At the same time, the prospect of migrating and earning a wage that is as much as 10 times higher in the US encouraged some students and workers in India to acquire skills and degrees that were valued abroad. The number of visas, however, is capped, and a large fraction of Indian engineers, trained for opportunities in the US, never got a visa. Remaining in India, they formed a skilled worker base in the country. The skill-base in India was made richer by the fact that H-1B visas expire after six years, and many workers returned to India, bringing with them acquired technical know-how and connections.

Tapping into this workforce, Indian IT firms, like Infosys and Wipro, expanded rapidly to become major players in the global software market. By the early 2000s, the US boom spread to India because of a combination of factors, including the H-1B programme.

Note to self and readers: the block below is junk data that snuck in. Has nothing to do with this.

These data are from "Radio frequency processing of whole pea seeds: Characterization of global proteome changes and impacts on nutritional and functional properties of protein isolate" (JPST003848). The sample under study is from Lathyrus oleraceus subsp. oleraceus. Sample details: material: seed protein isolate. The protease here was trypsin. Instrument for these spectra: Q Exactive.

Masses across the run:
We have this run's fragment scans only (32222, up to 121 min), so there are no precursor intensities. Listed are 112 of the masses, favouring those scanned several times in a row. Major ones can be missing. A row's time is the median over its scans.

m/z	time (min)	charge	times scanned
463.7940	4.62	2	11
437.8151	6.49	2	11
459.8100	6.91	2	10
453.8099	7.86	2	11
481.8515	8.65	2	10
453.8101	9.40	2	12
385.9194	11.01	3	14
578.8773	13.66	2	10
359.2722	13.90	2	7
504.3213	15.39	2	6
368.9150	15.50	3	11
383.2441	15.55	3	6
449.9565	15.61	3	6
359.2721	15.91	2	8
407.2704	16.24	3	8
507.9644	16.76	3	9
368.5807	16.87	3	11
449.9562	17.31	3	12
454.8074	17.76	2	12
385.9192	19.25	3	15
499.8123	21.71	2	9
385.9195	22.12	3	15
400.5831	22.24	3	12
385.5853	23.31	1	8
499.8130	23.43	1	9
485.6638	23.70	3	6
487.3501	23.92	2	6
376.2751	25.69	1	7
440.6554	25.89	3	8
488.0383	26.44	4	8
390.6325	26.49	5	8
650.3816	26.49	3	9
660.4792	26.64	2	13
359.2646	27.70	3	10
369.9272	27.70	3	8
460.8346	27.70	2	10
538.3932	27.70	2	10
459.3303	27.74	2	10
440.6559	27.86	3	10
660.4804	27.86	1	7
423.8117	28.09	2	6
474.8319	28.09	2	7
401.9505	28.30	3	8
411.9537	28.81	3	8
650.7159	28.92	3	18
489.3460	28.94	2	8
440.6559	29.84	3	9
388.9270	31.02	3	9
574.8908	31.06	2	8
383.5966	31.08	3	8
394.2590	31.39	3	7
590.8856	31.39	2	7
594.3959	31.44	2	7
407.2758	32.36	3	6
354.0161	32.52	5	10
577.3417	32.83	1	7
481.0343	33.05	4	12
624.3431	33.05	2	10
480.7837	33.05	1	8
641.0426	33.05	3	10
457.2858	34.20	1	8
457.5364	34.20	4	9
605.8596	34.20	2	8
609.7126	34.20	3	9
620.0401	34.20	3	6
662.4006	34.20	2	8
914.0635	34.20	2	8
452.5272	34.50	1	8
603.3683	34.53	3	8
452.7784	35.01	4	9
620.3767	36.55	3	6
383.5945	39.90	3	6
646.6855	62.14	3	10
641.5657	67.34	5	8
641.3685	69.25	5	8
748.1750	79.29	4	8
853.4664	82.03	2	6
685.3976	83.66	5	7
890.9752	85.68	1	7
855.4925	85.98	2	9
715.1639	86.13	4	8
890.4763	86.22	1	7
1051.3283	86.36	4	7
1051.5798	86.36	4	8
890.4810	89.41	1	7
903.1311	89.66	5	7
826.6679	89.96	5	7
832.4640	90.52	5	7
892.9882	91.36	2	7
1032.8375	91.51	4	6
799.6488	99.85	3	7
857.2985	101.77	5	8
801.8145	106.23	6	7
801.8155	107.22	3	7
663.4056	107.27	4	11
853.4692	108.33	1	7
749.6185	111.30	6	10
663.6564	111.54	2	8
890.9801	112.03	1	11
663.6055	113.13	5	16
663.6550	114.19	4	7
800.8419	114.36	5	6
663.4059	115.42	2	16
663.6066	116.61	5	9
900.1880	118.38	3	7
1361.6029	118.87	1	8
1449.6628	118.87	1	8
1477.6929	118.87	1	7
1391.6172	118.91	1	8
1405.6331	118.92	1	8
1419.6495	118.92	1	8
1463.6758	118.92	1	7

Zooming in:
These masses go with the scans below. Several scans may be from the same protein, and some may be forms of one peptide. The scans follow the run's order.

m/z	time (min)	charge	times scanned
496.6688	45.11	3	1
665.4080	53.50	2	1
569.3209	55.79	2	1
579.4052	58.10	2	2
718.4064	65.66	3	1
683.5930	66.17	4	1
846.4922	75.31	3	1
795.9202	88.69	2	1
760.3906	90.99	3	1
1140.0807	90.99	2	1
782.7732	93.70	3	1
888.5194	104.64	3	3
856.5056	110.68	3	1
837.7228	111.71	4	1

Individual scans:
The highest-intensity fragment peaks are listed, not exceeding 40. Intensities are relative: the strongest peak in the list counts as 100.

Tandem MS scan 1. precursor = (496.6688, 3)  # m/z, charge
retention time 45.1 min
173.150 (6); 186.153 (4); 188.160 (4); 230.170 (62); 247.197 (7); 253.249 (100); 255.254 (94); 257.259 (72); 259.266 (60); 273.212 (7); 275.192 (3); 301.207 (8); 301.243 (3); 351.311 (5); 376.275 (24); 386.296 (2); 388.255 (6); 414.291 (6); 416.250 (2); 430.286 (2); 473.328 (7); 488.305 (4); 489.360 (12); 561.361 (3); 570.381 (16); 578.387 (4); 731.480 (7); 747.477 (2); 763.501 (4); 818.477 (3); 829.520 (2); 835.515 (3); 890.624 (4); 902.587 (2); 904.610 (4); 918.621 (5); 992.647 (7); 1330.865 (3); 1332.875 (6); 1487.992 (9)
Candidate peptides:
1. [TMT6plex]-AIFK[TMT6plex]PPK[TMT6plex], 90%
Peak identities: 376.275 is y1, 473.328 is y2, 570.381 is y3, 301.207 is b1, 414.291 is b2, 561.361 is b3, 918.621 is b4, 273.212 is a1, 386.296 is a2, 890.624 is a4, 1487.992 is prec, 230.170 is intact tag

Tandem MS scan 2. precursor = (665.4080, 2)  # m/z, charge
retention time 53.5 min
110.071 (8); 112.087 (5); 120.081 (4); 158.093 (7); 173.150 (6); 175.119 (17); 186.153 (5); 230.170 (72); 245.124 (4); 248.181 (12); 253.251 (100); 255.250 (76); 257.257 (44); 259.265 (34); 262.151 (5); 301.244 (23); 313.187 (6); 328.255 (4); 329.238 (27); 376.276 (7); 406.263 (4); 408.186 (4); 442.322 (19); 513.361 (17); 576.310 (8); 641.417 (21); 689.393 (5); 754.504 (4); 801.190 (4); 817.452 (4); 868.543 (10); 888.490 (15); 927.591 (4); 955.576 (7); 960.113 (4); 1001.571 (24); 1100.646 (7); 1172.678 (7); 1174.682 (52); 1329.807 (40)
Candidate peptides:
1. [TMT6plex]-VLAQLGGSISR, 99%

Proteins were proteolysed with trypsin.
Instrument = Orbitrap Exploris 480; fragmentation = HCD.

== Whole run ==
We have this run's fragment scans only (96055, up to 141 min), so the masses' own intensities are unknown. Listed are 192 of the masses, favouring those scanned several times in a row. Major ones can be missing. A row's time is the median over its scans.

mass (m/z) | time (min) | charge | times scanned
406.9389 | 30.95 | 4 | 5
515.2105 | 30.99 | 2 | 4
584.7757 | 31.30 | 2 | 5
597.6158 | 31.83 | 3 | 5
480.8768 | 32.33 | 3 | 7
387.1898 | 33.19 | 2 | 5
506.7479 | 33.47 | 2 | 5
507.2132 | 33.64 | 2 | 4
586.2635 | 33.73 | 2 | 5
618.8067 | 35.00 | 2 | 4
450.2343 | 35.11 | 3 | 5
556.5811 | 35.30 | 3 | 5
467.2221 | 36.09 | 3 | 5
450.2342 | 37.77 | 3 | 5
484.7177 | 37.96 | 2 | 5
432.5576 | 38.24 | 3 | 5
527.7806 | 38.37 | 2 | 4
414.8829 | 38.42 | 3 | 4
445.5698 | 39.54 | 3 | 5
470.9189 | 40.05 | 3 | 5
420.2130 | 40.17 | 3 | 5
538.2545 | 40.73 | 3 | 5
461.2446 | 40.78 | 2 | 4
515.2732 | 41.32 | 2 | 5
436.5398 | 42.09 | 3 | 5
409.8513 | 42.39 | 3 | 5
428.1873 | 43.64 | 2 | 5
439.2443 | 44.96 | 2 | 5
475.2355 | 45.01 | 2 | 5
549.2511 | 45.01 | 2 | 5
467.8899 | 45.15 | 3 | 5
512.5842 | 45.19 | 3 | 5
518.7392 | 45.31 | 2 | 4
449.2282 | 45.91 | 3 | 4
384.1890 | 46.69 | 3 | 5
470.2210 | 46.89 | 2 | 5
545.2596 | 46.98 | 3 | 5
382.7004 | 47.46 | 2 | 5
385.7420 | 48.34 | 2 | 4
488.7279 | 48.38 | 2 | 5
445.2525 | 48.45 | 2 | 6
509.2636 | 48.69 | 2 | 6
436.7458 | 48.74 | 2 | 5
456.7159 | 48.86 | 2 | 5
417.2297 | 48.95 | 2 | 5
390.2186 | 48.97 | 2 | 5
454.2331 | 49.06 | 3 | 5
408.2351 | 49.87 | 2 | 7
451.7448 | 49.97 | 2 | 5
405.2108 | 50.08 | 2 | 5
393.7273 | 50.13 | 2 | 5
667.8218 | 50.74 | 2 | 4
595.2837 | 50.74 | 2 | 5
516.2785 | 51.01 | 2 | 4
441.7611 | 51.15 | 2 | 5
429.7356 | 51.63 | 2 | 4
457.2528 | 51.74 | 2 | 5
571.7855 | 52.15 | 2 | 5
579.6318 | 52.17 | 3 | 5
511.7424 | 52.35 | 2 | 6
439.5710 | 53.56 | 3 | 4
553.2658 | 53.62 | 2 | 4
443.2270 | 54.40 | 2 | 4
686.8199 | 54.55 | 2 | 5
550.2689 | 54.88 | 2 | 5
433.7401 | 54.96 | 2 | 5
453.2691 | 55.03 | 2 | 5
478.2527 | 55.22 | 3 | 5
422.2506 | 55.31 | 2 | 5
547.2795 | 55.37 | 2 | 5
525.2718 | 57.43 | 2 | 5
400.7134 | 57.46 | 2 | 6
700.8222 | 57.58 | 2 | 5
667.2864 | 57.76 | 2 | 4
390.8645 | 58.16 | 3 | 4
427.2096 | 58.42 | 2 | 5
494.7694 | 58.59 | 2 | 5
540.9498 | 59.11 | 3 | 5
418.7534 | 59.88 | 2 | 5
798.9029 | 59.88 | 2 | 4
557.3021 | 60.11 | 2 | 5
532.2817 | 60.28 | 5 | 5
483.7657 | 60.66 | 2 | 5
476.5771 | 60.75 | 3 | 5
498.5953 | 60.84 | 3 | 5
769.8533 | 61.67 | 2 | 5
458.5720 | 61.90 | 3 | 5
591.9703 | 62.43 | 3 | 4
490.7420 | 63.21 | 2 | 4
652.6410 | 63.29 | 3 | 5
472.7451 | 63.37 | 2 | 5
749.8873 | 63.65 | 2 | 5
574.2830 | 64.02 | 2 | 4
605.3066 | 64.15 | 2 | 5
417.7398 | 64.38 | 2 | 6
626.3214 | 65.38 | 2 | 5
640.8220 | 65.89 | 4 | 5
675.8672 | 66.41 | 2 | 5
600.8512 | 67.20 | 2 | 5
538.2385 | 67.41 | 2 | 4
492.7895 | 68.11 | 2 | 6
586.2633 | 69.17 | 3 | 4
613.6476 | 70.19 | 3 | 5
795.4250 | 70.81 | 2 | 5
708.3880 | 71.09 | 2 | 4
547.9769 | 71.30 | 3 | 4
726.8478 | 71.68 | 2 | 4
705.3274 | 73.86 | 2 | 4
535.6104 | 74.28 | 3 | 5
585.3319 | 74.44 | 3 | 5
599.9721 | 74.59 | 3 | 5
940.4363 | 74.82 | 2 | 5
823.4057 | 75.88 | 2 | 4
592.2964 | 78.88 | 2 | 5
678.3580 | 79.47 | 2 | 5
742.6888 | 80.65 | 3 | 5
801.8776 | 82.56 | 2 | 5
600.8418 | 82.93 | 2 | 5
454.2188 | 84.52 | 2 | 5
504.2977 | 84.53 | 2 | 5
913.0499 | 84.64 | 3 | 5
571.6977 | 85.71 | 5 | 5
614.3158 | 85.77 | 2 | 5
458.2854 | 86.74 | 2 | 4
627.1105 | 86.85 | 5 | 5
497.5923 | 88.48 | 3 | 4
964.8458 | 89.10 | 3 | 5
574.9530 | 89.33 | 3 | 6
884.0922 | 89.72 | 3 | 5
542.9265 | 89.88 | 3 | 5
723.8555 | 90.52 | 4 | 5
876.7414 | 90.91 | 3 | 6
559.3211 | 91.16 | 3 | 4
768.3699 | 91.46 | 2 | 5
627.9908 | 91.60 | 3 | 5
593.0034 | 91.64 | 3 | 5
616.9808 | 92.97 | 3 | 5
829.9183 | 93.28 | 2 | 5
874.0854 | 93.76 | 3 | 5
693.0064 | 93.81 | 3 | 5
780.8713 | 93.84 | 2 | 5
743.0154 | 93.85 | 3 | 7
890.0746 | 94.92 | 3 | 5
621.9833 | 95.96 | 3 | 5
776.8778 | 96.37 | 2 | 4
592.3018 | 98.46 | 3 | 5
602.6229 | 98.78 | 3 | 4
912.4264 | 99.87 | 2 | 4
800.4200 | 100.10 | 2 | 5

By 2010, Indian firms, like Infosys, responded to demand from US clients by significantly expanding their operations in the US, going from 26,700 employees in 2007 to 52,400 employees in 2014. These firms were now the major sponsors of H-1B visas. There were clear advantages of having establishments in the US: there was a large market for client services and demand for custom software development. Importantly, the same worker is more productive in the US than in India. A combination of factors, like better infrastructure and technology, and the benefit of exchanging ideas with those in Silicon Valley, increases the productivity of workers, and makes the US an attractive location for Indian firms like Infosys. Indian firms seek to hire Indian workers, even for US-based positions, because they have extensive networks in India and better knowledge of the Indian labour market.